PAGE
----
Palliative Care Unit Distinguished by Visão magazine and Ordem dos Médicos journal

In an emotional interview, published in Visão magazine of 18th February, Pedro da Silva Martins, a founder of the Portuguese musical band Deolinda, reveals that he composed most of the new album songs at Hospital da Luz, where his father was in the Continuing and Palliative Care Unit, coordinated by the physician Isabel Galriça Neto.

«A considerable part of the themes was composed at Hospital da Luz palliative care unit, at my father’s bedside, who was very ill. Me and my brother, we went there… to make music, which was something he appreciated. He was there for about three months (…). It was a big challenge I set myself: how to transform that moment into music? (…) Me and my brother, we decided to face everything lucidly, and I believe it was the best thing to do. It was a farewell, as well as an escape. For me, it was a turmoil of emotion…», he said at the referred interview, concluding: «We choose the most beautiful way possible to deal with the situation, turning a bad moment into something positive».

The father of the Deolinda band founder was interned in Hospital da Luz Palliative Care Unit, where he passed away last January. The musician confesses that his father condition made him consider to postpone the new album release, but that wasn’t ultimately the case. The Deolinda band new album, mostly composed at Hospital da Luz, was released now with the title «Outras histórias».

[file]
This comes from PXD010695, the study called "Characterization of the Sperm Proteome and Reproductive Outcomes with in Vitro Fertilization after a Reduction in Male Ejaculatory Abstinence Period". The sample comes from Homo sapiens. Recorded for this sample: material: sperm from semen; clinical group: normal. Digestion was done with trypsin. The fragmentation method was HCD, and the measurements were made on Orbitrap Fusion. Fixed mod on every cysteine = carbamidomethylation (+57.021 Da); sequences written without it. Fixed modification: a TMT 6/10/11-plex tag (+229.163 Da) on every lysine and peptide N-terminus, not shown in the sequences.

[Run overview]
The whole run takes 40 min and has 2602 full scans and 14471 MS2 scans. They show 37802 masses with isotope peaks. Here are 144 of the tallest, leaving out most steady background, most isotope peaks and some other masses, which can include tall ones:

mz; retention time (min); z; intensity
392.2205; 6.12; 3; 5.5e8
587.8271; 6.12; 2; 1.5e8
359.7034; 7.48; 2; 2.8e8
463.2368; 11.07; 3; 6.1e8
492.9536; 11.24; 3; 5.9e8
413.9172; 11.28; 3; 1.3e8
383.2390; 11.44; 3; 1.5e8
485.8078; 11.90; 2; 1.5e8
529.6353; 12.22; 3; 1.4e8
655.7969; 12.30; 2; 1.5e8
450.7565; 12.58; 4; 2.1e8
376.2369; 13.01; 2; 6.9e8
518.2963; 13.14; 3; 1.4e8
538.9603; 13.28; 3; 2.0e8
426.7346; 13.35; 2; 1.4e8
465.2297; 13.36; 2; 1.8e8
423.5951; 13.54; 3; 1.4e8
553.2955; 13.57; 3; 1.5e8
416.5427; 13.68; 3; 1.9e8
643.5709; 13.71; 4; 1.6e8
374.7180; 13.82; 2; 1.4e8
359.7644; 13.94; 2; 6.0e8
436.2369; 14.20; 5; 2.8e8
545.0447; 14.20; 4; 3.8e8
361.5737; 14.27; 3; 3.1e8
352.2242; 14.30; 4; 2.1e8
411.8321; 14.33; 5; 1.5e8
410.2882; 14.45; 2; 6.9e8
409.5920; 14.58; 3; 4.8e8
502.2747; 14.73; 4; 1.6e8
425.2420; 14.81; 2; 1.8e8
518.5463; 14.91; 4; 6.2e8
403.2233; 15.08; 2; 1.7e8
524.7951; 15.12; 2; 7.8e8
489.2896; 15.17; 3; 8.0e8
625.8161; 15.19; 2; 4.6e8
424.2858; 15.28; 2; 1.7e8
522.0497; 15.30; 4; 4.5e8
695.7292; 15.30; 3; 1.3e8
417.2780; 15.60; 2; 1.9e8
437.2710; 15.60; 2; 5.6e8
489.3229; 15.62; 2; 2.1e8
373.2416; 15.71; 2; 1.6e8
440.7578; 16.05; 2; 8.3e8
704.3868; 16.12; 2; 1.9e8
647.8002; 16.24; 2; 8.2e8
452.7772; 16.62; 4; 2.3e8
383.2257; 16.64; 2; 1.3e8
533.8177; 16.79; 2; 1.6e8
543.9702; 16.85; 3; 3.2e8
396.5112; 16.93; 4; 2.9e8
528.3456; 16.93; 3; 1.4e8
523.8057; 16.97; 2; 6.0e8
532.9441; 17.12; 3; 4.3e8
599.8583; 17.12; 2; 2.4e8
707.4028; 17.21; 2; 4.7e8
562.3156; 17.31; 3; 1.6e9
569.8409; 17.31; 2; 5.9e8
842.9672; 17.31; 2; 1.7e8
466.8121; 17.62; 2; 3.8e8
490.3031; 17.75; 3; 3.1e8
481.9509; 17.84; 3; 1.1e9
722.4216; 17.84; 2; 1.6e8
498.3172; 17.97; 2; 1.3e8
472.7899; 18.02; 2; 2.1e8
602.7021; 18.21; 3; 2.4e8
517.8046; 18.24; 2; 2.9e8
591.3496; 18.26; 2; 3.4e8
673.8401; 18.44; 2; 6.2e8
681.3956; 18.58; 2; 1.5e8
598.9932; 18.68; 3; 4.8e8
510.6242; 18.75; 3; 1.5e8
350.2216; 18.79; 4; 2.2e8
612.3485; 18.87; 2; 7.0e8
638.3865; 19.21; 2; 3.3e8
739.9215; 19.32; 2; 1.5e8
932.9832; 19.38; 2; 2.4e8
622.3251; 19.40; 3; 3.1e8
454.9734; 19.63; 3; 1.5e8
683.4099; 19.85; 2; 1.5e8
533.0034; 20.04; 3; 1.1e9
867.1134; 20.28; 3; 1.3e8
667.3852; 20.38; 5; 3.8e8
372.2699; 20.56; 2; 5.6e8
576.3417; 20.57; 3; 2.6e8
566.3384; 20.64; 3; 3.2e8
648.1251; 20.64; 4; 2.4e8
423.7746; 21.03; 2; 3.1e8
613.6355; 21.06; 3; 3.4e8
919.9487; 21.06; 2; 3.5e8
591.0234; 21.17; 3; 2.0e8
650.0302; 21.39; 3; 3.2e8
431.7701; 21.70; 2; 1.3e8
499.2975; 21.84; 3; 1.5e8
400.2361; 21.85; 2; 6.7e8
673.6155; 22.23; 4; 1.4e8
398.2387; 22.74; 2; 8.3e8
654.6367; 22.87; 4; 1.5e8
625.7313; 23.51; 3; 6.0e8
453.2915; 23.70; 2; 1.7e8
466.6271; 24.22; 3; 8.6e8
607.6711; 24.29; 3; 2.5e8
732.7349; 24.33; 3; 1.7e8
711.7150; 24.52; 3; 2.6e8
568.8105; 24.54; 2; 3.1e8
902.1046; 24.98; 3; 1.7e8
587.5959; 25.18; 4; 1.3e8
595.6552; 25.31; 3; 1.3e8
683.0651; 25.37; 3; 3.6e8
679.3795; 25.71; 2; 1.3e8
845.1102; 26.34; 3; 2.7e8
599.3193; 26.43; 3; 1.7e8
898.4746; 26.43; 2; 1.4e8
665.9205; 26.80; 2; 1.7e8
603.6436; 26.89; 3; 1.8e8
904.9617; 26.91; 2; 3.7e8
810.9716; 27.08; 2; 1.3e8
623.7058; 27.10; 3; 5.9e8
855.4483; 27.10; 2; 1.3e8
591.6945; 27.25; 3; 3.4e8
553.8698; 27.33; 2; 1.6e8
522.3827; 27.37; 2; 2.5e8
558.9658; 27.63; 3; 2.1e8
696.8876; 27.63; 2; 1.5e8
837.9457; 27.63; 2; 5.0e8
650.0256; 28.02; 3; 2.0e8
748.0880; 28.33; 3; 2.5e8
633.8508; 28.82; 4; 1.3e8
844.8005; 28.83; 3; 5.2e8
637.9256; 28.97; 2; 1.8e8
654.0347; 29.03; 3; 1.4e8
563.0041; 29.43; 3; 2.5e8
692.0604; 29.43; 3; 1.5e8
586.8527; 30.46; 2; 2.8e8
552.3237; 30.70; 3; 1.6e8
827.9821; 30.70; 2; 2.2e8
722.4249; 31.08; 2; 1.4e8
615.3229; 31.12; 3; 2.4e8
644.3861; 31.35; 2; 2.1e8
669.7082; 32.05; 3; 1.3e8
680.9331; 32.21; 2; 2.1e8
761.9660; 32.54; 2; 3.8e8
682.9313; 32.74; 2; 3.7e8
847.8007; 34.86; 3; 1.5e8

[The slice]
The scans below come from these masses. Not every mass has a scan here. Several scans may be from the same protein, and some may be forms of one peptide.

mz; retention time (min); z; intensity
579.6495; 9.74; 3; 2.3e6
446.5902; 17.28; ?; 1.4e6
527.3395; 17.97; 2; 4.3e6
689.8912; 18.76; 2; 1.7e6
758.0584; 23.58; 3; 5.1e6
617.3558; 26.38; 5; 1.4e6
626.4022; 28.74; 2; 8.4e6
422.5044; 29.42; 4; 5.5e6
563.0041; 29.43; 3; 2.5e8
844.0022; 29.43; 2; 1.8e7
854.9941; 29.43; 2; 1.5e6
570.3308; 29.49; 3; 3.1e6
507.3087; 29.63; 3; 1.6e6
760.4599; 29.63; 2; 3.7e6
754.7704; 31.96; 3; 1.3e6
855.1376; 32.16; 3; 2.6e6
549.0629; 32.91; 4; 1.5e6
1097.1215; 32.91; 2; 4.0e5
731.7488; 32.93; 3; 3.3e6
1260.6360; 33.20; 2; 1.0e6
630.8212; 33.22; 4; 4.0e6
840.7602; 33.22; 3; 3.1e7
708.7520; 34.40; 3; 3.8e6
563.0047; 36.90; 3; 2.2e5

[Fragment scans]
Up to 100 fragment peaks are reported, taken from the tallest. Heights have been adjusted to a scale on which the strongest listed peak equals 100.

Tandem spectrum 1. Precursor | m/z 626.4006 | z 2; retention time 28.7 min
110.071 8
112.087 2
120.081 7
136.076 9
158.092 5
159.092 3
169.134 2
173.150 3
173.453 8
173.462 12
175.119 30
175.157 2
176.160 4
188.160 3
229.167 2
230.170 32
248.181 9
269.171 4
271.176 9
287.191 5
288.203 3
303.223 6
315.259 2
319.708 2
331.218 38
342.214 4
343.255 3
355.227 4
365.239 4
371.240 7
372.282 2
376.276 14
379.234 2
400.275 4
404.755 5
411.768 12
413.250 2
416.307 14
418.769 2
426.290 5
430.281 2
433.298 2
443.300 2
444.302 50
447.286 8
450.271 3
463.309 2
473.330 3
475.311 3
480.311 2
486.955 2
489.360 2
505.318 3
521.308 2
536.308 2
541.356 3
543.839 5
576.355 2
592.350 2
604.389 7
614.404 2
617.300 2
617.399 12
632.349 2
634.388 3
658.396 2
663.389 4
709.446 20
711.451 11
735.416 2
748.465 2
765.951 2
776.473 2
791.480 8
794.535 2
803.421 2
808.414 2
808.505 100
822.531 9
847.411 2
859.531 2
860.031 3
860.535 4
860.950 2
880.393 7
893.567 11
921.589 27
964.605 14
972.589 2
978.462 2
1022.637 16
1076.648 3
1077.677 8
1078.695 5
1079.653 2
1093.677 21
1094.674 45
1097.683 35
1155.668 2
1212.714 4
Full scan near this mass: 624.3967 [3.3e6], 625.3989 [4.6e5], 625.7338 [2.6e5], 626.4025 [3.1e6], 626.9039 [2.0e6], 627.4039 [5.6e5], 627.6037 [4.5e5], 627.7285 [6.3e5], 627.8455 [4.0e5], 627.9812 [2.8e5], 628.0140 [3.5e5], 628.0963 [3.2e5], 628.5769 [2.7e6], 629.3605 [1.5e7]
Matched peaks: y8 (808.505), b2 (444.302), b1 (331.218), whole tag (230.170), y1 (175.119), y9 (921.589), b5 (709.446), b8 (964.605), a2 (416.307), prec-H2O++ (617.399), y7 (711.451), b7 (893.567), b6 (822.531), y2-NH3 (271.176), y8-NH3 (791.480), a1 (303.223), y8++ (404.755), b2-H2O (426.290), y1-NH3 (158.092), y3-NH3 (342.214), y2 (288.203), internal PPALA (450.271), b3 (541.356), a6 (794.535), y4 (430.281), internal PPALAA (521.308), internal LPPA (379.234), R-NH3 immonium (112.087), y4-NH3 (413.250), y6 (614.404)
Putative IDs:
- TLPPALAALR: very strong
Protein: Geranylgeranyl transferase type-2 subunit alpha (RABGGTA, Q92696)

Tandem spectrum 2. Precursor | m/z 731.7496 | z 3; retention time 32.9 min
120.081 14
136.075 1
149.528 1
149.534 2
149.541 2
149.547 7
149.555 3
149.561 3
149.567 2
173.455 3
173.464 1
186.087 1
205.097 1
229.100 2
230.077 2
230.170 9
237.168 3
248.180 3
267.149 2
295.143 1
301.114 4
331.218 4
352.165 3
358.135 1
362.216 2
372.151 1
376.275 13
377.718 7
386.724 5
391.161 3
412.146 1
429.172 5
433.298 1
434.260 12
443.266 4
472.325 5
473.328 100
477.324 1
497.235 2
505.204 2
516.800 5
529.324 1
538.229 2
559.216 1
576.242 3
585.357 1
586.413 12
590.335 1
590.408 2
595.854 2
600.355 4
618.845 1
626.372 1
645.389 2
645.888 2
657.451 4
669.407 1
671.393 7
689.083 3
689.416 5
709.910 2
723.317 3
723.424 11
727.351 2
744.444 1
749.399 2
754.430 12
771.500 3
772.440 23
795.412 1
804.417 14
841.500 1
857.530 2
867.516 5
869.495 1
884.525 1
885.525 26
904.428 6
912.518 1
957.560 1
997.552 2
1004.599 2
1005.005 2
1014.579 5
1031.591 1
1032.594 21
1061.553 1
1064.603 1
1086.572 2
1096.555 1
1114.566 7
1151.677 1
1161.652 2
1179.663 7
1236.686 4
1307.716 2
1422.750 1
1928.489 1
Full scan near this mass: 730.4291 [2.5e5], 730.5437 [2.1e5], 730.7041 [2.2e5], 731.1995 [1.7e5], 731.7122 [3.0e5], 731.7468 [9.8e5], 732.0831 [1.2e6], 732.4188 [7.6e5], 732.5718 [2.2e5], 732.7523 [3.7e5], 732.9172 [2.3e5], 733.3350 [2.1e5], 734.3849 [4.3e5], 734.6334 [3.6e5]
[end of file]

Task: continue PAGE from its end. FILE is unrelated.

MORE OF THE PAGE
In the meantime, Ordem dos Médicos (General Medical Council) magazine mentioned the Palliative and Continuing Care Unit of Hospital da Luz in an article by Mariana Alves, Internal Medicine practitioner, about palliative care training in internal medicine, under the title of «Estágios de cuidados paliativos no internato de medicina interna».

In this article, the physician refers the three-month training she had in this unit coordinated by Isabel Galriça Neto, at Hospital da Luz, as a period of «great scientific, relational and communicational learning». Mariana Alves states: «unlike what I thought, the atmosphere is not of heaviness or suffering, quite the contrary; team work, good disposition and mutual help of all professionals, associated to a good care service rendered to patients and families, turns this reality light-hearted and reassuring».

The physician also says that «the great majority of patients is not in this unit to die, as it is proven by the fact that in the three-month training period, 75% of patients were discharged from hospital, which means that only 25% of patients interned in palliative care unit died in service».